Just like your activity tracker syncs up with your mobile device, some women feel their menstrual cycles do the same with other females. Ask a woman that question and I am sure many will have a story about a time their menstrual cycle “synced up” with a sibling, best friend, coworker, or college roommate. You might think that with this many stories and anecdotal evidence that this actually happens. But let’s take a look at what the science says:
In general, menstrual synchrony is when womens’ cycles “sync up” or align closer together over a 4 to 6-month interval. This may cause women to get their periods at or around the same time. However, this synchrony is just a widely-known wives’ tale with no strong scientific evidence to back it up. Proximity and living together does not lead to changes in cycle timing or frequency. Periods just don’t work that way.
In 1971 a graduate student named Martha McClintock published an article in the science journal Nature titled, “Menstrual Synchrony and Suppression.” The target population for her study was women in her dormitory, and her findings showed that over time, women who lived together tended to cycle together. Since then, additional studies were performed using a variety of female groupings—c ollege roommates, same-sex female couples, and roommates who are close friends. But these researchers were not able to duplicate findings of menstrual synchrony.
Reasons Women’s Menstrual Cycles Might Synchronize
Women’s cycles have variable lengths; a “normal” cycle length is considered to be anywhere between 21 and 35 days and most menstrual flows last between five and seven days. Therefore, it would not be uncommon for women to have overlap on their bleeding days.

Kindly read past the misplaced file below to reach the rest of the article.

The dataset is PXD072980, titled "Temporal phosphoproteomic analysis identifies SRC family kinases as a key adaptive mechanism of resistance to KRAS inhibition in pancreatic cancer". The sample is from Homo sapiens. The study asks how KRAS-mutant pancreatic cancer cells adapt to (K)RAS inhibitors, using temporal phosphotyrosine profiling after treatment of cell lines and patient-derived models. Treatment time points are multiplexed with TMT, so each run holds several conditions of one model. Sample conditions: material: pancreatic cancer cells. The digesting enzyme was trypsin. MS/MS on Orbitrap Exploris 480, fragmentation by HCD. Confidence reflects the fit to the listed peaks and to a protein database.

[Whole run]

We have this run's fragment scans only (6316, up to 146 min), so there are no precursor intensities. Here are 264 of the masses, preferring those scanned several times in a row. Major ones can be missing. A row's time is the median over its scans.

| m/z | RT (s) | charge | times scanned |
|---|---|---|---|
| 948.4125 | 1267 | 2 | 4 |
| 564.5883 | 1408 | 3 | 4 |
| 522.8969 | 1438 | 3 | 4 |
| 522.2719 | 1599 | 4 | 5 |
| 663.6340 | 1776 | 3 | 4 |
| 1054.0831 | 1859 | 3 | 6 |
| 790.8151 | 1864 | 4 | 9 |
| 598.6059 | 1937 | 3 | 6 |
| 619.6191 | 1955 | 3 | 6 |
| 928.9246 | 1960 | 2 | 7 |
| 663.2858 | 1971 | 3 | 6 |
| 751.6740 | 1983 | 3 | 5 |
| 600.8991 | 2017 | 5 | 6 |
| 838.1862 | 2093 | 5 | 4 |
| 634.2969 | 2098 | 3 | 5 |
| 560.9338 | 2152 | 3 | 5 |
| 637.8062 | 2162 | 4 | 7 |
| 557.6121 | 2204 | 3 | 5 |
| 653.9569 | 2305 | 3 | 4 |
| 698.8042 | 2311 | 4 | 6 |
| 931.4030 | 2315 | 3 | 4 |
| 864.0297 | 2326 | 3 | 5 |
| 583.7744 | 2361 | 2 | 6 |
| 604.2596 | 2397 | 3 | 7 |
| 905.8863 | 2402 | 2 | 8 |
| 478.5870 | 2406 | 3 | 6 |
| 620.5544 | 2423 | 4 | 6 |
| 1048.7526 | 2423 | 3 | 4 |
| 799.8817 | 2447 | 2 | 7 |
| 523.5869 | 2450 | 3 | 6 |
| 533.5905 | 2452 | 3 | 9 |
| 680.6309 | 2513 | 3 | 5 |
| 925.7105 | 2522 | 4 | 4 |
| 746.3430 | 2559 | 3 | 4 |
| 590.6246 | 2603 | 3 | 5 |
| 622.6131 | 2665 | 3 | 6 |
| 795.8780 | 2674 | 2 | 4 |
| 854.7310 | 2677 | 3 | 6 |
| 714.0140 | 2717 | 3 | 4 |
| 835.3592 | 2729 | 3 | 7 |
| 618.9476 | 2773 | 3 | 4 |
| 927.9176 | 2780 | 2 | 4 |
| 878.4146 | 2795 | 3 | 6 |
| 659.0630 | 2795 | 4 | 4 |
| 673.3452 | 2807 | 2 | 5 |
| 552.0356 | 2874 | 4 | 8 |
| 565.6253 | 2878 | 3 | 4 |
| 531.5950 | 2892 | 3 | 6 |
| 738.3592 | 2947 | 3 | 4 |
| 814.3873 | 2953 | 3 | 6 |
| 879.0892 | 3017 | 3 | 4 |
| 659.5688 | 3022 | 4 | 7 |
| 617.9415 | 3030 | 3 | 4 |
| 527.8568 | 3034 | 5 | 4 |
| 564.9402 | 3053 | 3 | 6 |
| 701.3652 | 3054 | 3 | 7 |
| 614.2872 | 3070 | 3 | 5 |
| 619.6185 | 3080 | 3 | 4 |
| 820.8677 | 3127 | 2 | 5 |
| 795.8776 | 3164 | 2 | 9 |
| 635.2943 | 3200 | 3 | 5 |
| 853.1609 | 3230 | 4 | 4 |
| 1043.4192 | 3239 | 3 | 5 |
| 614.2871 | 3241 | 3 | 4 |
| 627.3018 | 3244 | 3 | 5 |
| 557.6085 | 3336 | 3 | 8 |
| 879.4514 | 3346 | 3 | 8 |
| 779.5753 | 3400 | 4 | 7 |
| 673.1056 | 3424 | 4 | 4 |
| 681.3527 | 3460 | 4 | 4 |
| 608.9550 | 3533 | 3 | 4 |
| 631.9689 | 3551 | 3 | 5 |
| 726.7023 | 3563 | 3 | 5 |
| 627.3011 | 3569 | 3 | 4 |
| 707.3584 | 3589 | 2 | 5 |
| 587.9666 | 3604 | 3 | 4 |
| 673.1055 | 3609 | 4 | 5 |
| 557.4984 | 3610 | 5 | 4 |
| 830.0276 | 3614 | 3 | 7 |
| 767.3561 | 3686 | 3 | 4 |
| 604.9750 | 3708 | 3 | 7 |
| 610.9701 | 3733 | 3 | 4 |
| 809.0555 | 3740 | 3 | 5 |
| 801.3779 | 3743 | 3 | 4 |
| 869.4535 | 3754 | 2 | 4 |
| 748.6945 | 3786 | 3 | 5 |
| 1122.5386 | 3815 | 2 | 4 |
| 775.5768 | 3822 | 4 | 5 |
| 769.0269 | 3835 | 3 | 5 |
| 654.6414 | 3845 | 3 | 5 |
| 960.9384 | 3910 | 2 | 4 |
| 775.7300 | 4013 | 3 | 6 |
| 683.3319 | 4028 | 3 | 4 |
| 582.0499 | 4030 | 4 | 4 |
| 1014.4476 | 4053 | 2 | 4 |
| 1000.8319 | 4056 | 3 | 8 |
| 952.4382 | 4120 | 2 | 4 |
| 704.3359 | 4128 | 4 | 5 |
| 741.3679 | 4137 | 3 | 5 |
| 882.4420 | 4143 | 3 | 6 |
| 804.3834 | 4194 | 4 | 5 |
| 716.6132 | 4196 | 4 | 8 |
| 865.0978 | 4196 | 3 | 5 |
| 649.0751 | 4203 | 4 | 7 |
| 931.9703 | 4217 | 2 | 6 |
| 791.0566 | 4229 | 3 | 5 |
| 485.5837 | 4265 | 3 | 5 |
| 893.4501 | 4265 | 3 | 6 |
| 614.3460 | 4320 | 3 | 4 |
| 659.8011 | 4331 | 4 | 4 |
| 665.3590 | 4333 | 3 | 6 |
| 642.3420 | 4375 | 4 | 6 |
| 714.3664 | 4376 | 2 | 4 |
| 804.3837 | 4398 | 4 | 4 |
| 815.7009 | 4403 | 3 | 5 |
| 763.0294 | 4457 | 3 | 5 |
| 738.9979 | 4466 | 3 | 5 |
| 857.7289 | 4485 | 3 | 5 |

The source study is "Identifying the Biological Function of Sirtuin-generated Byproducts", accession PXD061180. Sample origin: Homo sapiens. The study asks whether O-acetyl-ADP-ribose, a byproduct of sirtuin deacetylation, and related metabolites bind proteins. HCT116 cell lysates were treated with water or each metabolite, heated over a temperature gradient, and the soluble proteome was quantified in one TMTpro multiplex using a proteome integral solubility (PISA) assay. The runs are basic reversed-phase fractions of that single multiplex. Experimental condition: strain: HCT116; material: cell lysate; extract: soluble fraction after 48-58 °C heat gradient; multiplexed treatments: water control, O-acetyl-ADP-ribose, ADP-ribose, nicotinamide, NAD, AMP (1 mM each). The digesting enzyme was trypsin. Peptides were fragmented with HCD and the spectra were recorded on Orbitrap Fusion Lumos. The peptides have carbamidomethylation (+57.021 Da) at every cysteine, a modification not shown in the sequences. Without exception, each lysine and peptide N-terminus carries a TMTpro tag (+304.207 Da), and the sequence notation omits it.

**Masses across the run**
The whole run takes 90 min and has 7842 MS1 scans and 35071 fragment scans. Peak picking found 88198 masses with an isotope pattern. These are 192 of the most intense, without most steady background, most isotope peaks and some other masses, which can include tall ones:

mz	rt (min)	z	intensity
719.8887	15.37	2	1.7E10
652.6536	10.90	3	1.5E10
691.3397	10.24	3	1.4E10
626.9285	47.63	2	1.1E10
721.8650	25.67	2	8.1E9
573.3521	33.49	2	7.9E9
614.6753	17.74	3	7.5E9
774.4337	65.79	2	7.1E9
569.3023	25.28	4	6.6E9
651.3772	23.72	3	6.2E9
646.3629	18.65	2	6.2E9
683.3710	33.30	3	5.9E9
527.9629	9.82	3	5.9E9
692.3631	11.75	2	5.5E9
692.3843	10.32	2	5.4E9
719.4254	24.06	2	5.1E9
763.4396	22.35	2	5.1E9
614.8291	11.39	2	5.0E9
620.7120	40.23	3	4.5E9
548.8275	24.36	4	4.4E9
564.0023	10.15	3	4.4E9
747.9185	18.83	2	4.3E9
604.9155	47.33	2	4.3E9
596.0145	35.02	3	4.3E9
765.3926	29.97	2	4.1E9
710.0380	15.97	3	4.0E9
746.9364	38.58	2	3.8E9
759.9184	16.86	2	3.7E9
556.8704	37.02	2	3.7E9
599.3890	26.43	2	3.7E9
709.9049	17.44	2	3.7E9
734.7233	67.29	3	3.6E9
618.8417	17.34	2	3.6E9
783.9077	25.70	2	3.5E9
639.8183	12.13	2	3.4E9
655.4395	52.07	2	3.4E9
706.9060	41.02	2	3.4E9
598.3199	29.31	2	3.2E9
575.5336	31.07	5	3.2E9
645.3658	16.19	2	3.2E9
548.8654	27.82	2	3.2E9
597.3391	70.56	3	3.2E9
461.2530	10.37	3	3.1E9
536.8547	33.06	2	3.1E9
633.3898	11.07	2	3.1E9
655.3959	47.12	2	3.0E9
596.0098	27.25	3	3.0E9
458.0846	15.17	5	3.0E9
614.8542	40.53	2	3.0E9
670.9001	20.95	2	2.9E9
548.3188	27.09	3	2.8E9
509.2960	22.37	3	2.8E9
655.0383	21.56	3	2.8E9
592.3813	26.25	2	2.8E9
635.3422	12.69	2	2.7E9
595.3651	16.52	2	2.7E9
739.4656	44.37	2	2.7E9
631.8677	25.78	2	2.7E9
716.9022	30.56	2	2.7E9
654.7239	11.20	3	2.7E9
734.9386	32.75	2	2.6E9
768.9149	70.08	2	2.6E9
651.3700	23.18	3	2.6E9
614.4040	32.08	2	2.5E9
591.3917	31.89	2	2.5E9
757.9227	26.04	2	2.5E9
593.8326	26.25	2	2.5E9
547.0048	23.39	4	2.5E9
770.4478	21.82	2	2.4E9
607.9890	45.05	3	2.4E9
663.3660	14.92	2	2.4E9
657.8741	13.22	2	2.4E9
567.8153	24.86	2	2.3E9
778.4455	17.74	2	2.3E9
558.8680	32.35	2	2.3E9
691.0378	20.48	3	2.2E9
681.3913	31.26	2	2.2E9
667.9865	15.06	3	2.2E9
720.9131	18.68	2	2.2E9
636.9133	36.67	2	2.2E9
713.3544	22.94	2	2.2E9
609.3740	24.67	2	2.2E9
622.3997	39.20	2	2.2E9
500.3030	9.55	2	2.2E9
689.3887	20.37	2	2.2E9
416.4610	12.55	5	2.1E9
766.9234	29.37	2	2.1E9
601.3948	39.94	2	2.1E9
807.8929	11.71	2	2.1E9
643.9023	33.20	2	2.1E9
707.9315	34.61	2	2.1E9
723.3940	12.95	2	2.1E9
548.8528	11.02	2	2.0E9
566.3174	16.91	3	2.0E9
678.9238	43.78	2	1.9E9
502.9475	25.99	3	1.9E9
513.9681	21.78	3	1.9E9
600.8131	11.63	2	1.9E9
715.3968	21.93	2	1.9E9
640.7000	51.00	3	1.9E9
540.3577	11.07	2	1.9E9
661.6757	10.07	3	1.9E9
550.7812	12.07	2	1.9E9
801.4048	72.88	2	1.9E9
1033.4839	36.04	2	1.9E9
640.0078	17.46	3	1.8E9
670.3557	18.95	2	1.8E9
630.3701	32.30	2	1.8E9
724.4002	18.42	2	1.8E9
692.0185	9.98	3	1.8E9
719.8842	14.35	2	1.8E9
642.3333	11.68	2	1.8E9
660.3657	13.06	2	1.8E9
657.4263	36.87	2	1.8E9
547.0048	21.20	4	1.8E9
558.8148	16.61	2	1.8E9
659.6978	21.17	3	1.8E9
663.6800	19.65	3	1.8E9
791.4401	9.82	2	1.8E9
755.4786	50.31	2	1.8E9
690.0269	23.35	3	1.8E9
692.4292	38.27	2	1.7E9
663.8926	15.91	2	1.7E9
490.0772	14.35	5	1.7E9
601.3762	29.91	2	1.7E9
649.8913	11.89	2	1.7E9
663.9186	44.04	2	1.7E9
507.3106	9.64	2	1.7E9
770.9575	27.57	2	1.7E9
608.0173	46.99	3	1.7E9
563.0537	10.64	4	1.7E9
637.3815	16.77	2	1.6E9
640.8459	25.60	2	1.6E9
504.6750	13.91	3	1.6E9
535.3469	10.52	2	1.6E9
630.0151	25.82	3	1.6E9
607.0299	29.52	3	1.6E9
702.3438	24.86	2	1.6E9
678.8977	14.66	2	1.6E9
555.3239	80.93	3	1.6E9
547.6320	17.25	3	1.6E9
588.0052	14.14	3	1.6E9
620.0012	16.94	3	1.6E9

For example, if two women have cycles that are 28 days long, the maximum they could be out of sync would be 14 days. On average, they will be seven days apart, and half of the time their period start dates should be even closer. And since a woman’s period typically lasts at least five days, it is not surprising that friends commonly experience overlapping menses, which is taken as personal confirmation of menstrual synchrony.
Changes in cycle length due to lifestyle/stress
Women with missed or erratic ovulations have the most variability and may report their periods being a few days early or late. Over time this may cause their period to align with another female they’re close with, as one woman’s cycles constantly vary from month to month.
A pheromone is a chemical substance that gives a subtle olfactory (smell) message to another member of the same species. However, studies do not show consistent findings that pheromones affect menstrual synchrony.
Myth vs. Reality
Women “syncing” or cycling together over time is an idea that many would like to believe. But the studies that have been performed so far (even by the same researchers) do not provide the consistent, repeatable results that prove this is true. And this may be a good thing—isn’t it better if we’re not all having PMS symptoms and menstrual cramping all at the same time?